Although often overshadowed by the B-17 Flying Fortress, the B-24 Liberator was built in greater numbers than any other US military aircraft and served with distinction in both war and peace. Designed by the Consolidated Aircraft Corporation to improve upon Boeing’s earlier B-17, the first B-24 Liberator made its maiden flight on 29 December 1939.
At its inception, the B-24 was a modern design featuring a highly efficient shoulder-mounted, high aspect ratio Davis wing. The wing gave the Liberator a high cruise speed, long range and the ability to carry a heavy bomb load. Early RAF Liberators were the first aircraft to cross the Atlantic Ocean as a matter of routine.
The type was an outstanding success, with 19,257 aircraft built by Consolidated, Douglas, North American and Ford between 1940 and 1945. 18,481 were built for the United States Army and Allied Air Forces and the remainder for the United States Navy.
The Royal Air Force was the second largest operator of Liberators, with nearly 1900 being delivered via purchase and Lend Lease. Others were transferred directly in theatre making a grand total of just over 2000.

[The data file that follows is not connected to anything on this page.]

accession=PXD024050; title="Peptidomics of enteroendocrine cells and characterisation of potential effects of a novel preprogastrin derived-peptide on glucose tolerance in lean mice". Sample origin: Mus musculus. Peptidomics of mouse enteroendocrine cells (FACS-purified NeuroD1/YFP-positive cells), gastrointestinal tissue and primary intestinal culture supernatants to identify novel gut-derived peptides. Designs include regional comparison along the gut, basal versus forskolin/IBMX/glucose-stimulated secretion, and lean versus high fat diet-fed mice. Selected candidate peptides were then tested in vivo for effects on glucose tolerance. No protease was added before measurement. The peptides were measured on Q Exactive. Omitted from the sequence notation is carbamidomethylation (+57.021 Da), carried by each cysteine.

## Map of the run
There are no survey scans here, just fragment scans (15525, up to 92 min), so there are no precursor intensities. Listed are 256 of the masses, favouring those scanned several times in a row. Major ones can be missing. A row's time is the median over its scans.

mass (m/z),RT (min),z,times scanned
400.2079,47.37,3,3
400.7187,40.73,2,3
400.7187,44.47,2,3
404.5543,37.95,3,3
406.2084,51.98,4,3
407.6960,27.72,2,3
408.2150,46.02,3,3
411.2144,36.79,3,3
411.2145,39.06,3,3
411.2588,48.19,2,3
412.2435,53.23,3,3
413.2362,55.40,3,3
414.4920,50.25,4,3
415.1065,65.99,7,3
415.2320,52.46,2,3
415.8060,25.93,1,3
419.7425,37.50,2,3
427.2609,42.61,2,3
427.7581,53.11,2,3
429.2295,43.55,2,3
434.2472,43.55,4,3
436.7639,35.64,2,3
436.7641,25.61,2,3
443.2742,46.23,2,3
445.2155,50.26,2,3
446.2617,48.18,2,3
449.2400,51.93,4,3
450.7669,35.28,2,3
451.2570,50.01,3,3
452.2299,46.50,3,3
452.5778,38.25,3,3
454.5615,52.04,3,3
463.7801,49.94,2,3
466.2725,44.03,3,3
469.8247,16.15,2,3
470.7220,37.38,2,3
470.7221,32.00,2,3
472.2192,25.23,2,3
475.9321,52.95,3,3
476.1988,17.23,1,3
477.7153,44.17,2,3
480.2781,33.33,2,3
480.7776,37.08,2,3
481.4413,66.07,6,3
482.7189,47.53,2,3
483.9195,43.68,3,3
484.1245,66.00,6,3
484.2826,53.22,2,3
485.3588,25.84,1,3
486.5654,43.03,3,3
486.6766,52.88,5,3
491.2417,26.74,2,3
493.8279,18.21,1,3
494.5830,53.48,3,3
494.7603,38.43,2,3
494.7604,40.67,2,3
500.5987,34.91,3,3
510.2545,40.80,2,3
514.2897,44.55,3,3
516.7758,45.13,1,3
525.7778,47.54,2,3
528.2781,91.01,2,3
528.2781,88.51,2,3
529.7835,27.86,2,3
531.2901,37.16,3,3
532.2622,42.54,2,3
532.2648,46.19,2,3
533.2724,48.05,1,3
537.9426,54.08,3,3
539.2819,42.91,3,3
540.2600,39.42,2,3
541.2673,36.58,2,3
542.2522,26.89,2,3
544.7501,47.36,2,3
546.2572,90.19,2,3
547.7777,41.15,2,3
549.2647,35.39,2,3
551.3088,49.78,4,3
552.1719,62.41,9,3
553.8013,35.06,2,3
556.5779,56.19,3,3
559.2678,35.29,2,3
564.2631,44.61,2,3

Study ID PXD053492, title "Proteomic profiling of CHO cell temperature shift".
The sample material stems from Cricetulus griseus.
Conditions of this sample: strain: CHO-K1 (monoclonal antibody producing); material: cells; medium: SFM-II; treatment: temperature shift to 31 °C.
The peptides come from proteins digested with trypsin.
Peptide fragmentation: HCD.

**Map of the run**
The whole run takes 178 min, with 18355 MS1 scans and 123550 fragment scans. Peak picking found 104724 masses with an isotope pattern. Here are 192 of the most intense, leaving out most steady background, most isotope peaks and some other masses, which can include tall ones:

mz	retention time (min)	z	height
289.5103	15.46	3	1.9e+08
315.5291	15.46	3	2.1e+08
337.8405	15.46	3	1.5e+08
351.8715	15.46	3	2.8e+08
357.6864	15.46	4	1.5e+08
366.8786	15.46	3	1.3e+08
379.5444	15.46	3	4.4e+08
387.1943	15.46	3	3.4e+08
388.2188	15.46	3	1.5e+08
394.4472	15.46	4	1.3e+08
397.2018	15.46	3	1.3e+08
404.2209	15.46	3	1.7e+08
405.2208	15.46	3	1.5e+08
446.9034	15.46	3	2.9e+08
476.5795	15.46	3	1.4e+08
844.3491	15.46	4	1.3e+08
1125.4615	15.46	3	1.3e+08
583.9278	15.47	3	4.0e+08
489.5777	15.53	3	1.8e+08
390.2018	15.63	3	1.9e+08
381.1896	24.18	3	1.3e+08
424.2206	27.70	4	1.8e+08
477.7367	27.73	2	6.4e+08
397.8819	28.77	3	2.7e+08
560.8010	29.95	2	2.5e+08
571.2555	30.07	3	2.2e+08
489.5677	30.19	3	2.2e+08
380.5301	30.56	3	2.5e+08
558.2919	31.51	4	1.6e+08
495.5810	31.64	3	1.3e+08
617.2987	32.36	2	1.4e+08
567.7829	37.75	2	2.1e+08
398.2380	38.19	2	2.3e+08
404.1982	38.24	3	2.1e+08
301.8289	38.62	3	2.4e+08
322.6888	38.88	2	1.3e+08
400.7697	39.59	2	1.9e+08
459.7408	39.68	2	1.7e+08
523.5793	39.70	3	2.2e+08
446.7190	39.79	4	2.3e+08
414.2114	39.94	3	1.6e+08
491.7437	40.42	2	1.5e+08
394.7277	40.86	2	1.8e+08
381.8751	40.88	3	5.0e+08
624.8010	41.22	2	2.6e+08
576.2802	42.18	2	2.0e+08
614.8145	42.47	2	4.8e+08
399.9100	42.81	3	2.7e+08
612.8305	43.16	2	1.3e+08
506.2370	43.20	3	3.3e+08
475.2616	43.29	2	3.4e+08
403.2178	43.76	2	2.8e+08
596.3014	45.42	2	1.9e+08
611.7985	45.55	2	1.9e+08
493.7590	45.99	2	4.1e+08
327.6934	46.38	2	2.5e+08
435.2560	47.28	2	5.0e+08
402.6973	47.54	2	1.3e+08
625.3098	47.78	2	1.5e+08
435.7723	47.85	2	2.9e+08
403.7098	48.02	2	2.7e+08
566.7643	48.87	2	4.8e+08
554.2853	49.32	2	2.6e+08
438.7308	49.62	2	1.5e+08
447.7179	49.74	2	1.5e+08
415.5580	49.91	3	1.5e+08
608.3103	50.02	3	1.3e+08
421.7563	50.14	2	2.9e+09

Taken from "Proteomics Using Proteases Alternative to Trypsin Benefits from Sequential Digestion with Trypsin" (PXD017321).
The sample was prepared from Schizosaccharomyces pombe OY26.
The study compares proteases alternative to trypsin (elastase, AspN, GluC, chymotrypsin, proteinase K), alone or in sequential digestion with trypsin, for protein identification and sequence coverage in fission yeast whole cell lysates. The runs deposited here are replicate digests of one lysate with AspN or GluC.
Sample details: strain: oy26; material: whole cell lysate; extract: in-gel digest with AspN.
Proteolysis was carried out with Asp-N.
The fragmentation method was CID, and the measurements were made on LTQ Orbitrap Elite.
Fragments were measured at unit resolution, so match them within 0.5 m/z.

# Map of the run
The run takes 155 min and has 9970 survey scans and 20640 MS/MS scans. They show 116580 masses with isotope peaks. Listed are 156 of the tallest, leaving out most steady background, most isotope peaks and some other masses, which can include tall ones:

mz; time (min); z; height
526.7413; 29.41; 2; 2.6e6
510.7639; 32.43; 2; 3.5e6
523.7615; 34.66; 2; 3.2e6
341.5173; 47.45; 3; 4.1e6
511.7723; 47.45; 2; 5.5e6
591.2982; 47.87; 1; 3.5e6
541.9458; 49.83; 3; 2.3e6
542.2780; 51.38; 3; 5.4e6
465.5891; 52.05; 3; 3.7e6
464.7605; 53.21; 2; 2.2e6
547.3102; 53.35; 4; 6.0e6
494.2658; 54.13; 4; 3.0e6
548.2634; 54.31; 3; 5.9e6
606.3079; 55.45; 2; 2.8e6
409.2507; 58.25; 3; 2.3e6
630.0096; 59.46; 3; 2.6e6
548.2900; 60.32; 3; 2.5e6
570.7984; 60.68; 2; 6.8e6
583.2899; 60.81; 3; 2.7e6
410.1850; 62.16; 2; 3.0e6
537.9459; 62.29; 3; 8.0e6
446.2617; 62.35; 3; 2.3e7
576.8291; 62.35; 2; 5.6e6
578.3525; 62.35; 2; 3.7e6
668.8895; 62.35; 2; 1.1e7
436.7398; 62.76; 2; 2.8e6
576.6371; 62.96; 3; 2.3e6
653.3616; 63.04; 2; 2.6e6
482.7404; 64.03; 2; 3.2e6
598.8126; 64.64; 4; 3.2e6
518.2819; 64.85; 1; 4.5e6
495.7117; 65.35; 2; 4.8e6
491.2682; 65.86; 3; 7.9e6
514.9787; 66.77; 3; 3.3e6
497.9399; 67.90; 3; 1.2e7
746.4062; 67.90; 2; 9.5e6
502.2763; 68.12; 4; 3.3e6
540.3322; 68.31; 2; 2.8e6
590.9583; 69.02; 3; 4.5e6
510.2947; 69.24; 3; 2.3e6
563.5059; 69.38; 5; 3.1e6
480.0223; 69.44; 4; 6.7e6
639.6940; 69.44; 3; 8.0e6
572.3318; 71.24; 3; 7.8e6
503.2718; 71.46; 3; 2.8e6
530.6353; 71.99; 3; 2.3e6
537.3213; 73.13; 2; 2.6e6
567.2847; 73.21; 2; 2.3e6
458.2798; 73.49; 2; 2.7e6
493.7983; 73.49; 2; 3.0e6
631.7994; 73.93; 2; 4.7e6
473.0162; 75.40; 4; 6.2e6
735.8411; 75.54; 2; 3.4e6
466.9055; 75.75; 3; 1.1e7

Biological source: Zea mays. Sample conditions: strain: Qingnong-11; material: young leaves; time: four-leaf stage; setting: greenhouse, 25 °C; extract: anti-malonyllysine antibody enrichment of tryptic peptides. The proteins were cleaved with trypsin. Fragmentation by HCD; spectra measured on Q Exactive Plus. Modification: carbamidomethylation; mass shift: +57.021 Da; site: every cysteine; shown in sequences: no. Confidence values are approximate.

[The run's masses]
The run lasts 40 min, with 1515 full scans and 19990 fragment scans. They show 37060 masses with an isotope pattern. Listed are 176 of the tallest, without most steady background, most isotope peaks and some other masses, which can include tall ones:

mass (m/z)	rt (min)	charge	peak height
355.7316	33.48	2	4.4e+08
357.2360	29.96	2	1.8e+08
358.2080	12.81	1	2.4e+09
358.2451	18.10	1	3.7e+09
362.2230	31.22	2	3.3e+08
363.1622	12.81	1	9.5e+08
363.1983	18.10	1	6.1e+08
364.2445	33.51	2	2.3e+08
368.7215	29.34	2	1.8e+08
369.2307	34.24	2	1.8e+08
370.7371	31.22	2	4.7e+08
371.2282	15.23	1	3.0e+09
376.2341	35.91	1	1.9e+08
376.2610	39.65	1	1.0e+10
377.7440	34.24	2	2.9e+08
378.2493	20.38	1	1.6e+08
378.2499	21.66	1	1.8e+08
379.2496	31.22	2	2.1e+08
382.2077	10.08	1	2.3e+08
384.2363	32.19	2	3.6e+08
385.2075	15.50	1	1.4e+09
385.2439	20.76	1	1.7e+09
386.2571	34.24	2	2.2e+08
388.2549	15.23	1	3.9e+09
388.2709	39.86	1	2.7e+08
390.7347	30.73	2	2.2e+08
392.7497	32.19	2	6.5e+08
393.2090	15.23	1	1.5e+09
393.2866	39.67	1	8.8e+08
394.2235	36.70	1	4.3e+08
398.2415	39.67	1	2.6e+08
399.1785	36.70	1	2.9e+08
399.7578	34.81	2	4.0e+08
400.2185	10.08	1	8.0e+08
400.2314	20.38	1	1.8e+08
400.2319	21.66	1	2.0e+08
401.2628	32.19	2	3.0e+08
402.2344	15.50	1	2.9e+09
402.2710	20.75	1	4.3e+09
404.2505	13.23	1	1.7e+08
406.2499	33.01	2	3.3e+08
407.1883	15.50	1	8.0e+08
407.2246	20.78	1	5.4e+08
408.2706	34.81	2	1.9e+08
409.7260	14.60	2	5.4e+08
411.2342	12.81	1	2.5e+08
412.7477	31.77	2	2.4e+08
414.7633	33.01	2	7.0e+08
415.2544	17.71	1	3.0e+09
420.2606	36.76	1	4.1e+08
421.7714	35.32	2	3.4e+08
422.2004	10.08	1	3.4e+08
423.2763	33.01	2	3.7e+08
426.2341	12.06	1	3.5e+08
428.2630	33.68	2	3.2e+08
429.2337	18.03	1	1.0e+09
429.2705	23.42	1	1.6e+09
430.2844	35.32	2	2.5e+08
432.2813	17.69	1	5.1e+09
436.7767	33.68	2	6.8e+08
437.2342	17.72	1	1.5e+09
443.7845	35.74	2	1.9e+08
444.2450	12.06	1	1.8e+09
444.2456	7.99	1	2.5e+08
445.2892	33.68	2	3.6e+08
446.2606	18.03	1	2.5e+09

Liberators continued in use until December 1968 when the Indian Air Force retired its former RAF machines.
Liberators also saw service as transports; indeed, AL504 Commando became the personal aircraft of Prime Minister Winston Churchill for a short time.
This Liberator was on display at RAF London.
Built at Ford Willow Run as B-24L-20-FO. Held in operational reserve until April 1945. Sent to RAF 231 Group in Dhubalia, India as KN751. Served with 99 Squadron at Cocos Islands. One of 36 B-24s restored by Indian Air Force and used as HE807 until December 1968. Presented as gift to RAF Museum on 1 July 1974. Flown to UK and arrived 7 July at RAF Lyneham. Moved to Cosford in 1976. Painted in 99 Squadron markings with the “Flying Bee.” motif. Transported to Hendon in September 2005.